Hebrew media review

‘Infiltrators’ dominate media debate after court ruling

Decision to limit detention of illegal migrants and asylum seekers opens debate on constitutional authority

Ilan Ben Zion, a reporter at the Associated Press, is a former news editor at The Times of Israel. He holds a Masters degree in Diplomacy from Tel Aviv University and an Honors Bachelors degree from the University of Toronto in Near and Middle Eastern Civilizations, Jewish Studies, and English.

Detainees at the entrance to Holot. (photo credit: Nehama Shimnovic)
Detainees at the entrance to Holot. (photo credit: Nehama Shimnovic)

A High Court of Justice decision to limit the detention of illegal migrants to a year instead of 20 months will have catastrophic consequences, and the tabloids are fretting over what comes next. Hide your kids, lock up your antique porcelain miniatures, dust off the razor wire in the garage, because a horde of African asylum seekers will be descending upon the good people of Israel.

Maybe not exactly. The ruling struck down most of an amendment to the existing law, save the clause about detention for up to 20 months. “There’s no grounds for nullifying the law for preventing illegal immigration,” Israel Hayom says, but the daily nonetheless sows panic.

The ruling was the third of its kind by the High Court of Justice on the law seeking to curb deter African migrants from entering Israel illegally. Until the law is amended by Knesset and passed, the justices ruled that the maximum period that migrants can be held at the Holot detention facility in the Negev is 12 months, and anyone already held there over a year will be released retroactively. They ordered that lawmakers set the maximum detention period lower than the current 20 months, which they deemed excessive.

“Within 15 days about 1,000 infiltrators will be released from the facility,” the paper reports. Its main story’s headline reads “The law is approved, but the problem remains” alongside a photo of four black Africans outside the Holot facility.

“According to Israel Prison Service statistics, of the 1,700 people held in Holot about 70% have been held there for over a year already,” Yedioth Ahronoth reports. “Therefore the implication is that over a thousand illegal migrants are expected to be set free within two weeks.” Its headline cites an even larger figure than Israel Hayom, 1,200 migrants.

Yedioth Ahronoth’s Page 3 photo shows a single African man surrounded by what appears to be a baying mob of south Tel Aviv residents who came out to protest the High Court’s decision.

For Haaretz, the primary takeaway appears to be that, contrary to the first two times that the High Court of Justice struck down the law passed by the Knesset, this time the justices effectively gave sanction to the motivation behind it by “approving the principles of the amendment to the law regulating the detention of asylum seekers in the Holot facility.” The paper notably refers to the illegal migrants as “asylum seekers” whereas the other papers use “infiltrators” in their reporting.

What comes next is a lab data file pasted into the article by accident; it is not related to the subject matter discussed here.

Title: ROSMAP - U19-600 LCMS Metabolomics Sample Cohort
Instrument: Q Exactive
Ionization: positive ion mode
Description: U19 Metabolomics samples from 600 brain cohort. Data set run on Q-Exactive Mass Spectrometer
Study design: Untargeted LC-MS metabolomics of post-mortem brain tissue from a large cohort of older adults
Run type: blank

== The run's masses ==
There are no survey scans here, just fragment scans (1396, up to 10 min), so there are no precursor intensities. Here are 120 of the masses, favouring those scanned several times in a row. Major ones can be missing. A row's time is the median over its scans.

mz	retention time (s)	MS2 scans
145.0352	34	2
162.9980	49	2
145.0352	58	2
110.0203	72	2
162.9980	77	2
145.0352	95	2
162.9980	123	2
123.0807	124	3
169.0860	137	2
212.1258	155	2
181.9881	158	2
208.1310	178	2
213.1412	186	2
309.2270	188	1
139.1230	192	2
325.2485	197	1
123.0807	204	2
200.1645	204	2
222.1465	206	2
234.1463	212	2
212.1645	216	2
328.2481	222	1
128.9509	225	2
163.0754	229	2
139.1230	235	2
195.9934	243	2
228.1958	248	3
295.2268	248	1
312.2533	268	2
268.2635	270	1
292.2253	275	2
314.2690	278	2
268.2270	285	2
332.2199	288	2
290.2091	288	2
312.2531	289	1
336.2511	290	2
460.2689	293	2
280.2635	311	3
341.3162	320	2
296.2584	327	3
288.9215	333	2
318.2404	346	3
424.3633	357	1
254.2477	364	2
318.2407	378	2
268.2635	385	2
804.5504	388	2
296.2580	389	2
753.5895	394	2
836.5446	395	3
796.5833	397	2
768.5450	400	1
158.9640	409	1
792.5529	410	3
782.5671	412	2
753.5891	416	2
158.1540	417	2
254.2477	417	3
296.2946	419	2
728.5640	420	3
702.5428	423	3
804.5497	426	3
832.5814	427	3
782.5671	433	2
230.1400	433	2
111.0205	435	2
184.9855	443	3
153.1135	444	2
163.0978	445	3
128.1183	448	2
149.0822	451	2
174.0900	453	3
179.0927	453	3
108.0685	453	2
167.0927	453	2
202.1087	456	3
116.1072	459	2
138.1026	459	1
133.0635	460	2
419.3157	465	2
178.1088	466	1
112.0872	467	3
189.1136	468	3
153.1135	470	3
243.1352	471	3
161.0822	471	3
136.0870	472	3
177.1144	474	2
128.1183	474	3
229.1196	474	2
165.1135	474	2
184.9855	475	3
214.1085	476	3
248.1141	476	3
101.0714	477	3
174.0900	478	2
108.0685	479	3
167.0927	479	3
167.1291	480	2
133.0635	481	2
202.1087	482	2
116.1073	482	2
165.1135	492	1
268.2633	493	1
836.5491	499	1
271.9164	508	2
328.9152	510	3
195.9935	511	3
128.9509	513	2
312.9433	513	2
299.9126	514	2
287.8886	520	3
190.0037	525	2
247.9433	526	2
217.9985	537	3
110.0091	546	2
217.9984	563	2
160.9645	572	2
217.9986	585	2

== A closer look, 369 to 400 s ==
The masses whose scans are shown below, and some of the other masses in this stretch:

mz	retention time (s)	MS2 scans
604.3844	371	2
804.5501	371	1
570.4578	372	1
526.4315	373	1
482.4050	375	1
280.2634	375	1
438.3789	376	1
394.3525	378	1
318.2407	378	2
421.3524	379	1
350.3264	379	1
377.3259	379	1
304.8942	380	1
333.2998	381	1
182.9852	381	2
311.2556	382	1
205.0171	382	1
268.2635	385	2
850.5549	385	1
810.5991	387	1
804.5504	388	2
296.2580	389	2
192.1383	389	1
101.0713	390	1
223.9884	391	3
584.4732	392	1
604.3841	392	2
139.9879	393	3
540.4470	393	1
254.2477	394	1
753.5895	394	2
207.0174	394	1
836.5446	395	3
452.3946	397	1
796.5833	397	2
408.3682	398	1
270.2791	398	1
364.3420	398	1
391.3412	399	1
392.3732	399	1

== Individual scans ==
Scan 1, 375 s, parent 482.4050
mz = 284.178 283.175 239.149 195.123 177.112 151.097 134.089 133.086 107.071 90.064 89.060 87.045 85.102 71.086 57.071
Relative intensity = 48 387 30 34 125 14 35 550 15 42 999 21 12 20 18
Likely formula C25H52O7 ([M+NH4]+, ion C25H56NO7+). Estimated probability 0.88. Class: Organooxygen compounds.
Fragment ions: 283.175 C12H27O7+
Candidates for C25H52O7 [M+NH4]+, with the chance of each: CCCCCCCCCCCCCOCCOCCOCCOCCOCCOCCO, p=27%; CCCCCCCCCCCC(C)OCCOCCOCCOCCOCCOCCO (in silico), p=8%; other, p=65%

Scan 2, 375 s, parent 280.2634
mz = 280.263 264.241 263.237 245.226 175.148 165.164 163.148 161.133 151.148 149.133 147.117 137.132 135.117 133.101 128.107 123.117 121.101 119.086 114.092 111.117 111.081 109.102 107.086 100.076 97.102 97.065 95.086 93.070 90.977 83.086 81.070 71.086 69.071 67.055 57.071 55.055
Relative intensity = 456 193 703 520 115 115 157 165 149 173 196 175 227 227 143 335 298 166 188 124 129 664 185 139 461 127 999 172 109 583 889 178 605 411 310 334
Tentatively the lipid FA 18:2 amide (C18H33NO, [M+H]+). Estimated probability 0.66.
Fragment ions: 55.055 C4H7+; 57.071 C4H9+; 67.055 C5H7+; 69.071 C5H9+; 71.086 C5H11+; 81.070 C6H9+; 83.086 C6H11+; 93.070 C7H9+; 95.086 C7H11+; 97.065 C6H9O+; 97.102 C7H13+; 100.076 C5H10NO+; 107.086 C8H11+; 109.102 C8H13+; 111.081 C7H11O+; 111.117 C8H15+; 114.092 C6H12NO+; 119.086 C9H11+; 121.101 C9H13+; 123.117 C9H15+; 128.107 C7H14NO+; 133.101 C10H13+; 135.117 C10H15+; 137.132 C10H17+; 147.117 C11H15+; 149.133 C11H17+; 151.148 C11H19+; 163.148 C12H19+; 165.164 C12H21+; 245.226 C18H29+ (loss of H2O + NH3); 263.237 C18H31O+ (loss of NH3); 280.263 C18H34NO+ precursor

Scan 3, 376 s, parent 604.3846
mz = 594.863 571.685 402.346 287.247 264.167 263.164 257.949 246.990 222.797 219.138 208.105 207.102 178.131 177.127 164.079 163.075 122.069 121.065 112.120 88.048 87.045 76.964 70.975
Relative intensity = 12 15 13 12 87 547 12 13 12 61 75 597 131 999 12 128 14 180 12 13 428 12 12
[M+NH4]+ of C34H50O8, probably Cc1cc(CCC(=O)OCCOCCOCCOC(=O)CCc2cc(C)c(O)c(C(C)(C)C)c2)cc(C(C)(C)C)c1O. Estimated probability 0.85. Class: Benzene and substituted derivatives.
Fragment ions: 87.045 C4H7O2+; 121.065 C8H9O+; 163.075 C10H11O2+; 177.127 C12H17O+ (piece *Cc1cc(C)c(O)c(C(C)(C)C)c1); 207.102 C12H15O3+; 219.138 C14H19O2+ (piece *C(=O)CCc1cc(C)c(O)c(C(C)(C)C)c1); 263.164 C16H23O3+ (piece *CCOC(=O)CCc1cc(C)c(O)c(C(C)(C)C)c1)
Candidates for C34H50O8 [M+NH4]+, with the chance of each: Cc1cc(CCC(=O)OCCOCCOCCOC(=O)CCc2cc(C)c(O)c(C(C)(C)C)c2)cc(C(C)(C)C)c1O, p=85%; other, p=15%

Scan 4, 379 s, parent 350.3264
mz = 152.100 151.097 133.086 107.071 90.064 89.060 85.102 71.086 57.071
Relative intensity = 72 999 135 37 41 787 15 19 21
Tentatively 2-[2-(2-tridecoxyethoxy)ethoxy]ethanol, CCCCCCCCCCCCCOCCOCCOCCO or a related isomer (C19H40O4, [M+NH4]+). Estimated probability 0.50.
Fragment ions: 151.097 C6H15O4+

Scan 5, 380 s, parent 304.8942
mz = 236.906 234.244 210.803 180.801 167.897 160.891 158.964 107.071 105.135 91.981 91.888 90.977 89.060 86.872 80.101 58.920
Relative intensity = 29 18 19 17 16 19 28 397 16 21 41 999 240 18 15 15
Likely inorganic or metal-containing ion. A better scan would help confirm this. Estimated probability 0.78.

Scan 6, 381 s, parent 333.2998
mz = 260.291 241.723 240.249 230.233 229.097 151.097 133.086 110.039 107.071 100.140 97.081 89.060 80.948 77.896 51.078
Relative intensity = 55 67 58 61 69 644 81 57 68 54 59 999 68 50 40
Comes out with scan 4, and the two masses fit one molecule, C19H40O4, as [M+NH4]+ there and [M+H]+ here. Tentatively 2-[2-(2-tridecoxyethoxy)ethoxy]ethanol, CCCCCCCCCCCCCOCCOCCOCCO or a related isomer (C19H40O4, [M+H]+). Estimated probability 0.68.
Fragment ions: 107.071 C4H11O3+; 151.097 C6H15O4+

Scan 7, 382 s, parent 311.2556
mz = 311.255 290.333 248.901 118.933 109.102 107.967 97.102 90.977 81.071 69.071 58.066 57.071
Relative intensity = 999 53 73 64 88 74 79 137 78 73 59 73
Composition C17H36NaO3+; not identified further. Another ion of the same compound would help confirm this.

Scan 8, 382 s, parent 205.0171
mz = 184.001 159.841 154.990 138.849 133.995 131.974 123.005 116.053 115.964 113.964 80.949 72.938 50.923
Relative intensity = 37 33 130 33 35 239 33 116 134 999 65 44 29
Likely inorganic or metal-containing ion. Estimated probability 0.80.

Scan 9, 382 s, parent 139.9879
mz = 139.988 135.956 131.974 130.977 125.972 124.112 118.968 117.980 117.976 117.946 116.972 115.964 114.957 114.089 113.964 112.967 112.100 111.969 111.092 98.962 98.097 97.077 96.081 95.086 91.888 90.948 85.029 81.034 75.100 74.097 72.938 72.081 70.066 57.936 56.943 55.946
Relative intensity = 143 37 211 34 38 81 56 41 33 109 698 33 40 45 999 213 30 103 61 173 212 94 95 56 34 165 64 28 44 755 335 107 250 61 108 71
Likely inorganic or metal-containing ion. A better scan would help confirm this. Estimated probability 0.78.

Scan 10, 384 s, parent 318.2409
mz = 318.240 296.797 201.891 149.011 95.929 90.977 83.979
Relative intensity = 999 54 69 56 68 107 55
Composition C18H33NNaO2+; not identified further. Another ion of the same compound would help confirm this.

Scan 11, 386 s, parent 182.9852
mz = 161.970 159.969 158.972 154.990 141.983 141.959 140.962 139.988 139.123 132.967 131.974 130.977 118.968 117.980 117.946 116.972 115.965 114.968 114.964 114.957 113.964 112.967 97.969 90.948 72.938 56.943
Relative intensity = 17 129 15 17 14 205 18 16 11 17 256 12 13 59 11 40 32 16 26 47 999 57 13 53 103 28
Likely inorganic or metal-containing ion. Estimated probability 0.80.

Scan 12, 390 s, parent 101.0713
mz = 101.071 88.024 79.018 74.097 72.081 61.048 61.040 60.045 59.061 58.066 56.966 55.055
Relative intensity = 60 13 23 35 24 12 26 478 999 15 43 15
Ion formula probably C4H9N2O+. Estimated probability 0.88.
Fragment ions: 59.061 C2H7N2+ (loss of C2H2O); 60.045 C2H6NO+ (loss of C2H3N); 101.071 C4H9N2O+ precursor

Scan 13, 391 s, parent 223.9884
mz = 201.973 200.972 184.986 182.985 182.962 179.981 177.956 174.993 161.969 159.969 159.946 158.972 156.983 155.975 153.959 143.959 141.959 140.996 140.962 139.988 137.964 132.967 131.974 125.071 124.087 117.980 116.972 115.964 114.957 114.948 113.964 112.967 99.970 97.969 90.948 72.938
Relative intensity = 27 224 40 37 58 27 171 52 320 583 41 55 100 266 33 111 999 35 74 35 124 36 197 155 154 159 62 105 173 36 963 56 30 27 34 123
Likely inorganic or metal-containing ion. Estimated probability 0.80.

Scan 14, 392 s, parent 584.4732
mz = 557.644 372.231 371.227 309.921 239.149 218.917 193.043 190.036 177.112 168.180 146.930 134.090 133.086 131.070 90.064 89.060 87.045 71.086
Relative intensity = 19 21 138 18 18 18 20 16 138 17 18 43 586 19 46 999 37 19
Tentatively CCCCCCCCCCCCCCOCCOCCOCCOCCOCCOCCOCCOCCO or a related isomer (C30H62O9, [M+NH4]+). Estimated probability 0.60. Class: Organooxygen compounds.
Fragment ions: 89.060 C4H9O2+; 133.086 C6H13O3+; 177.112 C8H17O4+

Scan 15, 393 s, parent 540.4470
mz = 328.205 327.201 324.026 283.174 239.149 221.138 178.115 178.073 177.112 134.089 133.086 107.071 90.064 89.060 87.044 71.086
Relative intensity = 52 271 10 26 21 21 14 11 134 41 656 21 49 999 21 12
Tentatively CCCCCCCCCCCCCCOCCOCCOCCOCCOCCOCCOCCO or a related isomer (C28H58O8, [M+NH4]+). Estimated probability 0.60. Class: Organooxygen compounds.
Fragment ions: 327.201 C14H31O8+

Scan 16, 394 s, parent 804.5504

Aeyal Gross, a member of the Association for Civil Rights in Israel, one of the petitioners in this case, writes in Haaretz that the ruling has both upsides and downsides, but hails the court’s decision for having “greatly curtailed [the government’s] grandiose plan to imprison asylum seekers for long periods.” He notes, however, that the decision could result in “revolving door policy” by which illegal migrants current at Holot would be released after the prescribed time, but others will be incarcerated in their stead, albeit for shorter periods. It also doesn’t get at the underlying argument behind the law, which is breaking the spirit of the illegal migrants through incarceration.

While his heart goes out to the poor migrants who seek work and a crust of bread, writes Professor Avraham Diskin in an Israel Hayom op-ed, “once more the High Court of Justice has erred in the disproportionate use of the dubious term ‘proportionality.’ His beef is not with the issue in particular, it would seem, but the principle of judicial oversight of the legislature.

“Those charged with determining proportionality in these issues are the politicians also known as ‘the elected,'” not the Supreme Court justices, he argues. “This is the essence of democracy.”

That conflict — between those who advocate supremacy of Israel’s legislature and those who see the judiciary as higher — is also at the crux of Ben-Dror Yemini’s op-ed in Yedioth Ahronoth. “The hourglass for another conflict between the legislature and executive, and the High Court of Justice has been ticking a long time already,” he says, mixing up his timepiece metaphors. “Attempts to influence the decisions of the Supreme Court are a matter of course, but yesterday morning marked an escalation.”

He knocks Justice Minister Ayelet Shaked’s move to preemptively criticize the High Court’s decision before it had even been made with a Facebook post in which she said that she’d post videos “every two hours” showing incidences of migrants harassing Israelis or committing petty crimes until the ruling was made.”Her concern for the residents of south Tel Aviv is justified, but her response was preemptive and therefore also unnecessary,” Yemini writes.

Yemini says the state tries to balance human rights and its need to heed public pressure to curb illegal immigration. “The balancing point set [Tuesday] wasn’t just between human rights and the needs of the state, it was also between the High Court of Justice and the state,” he says.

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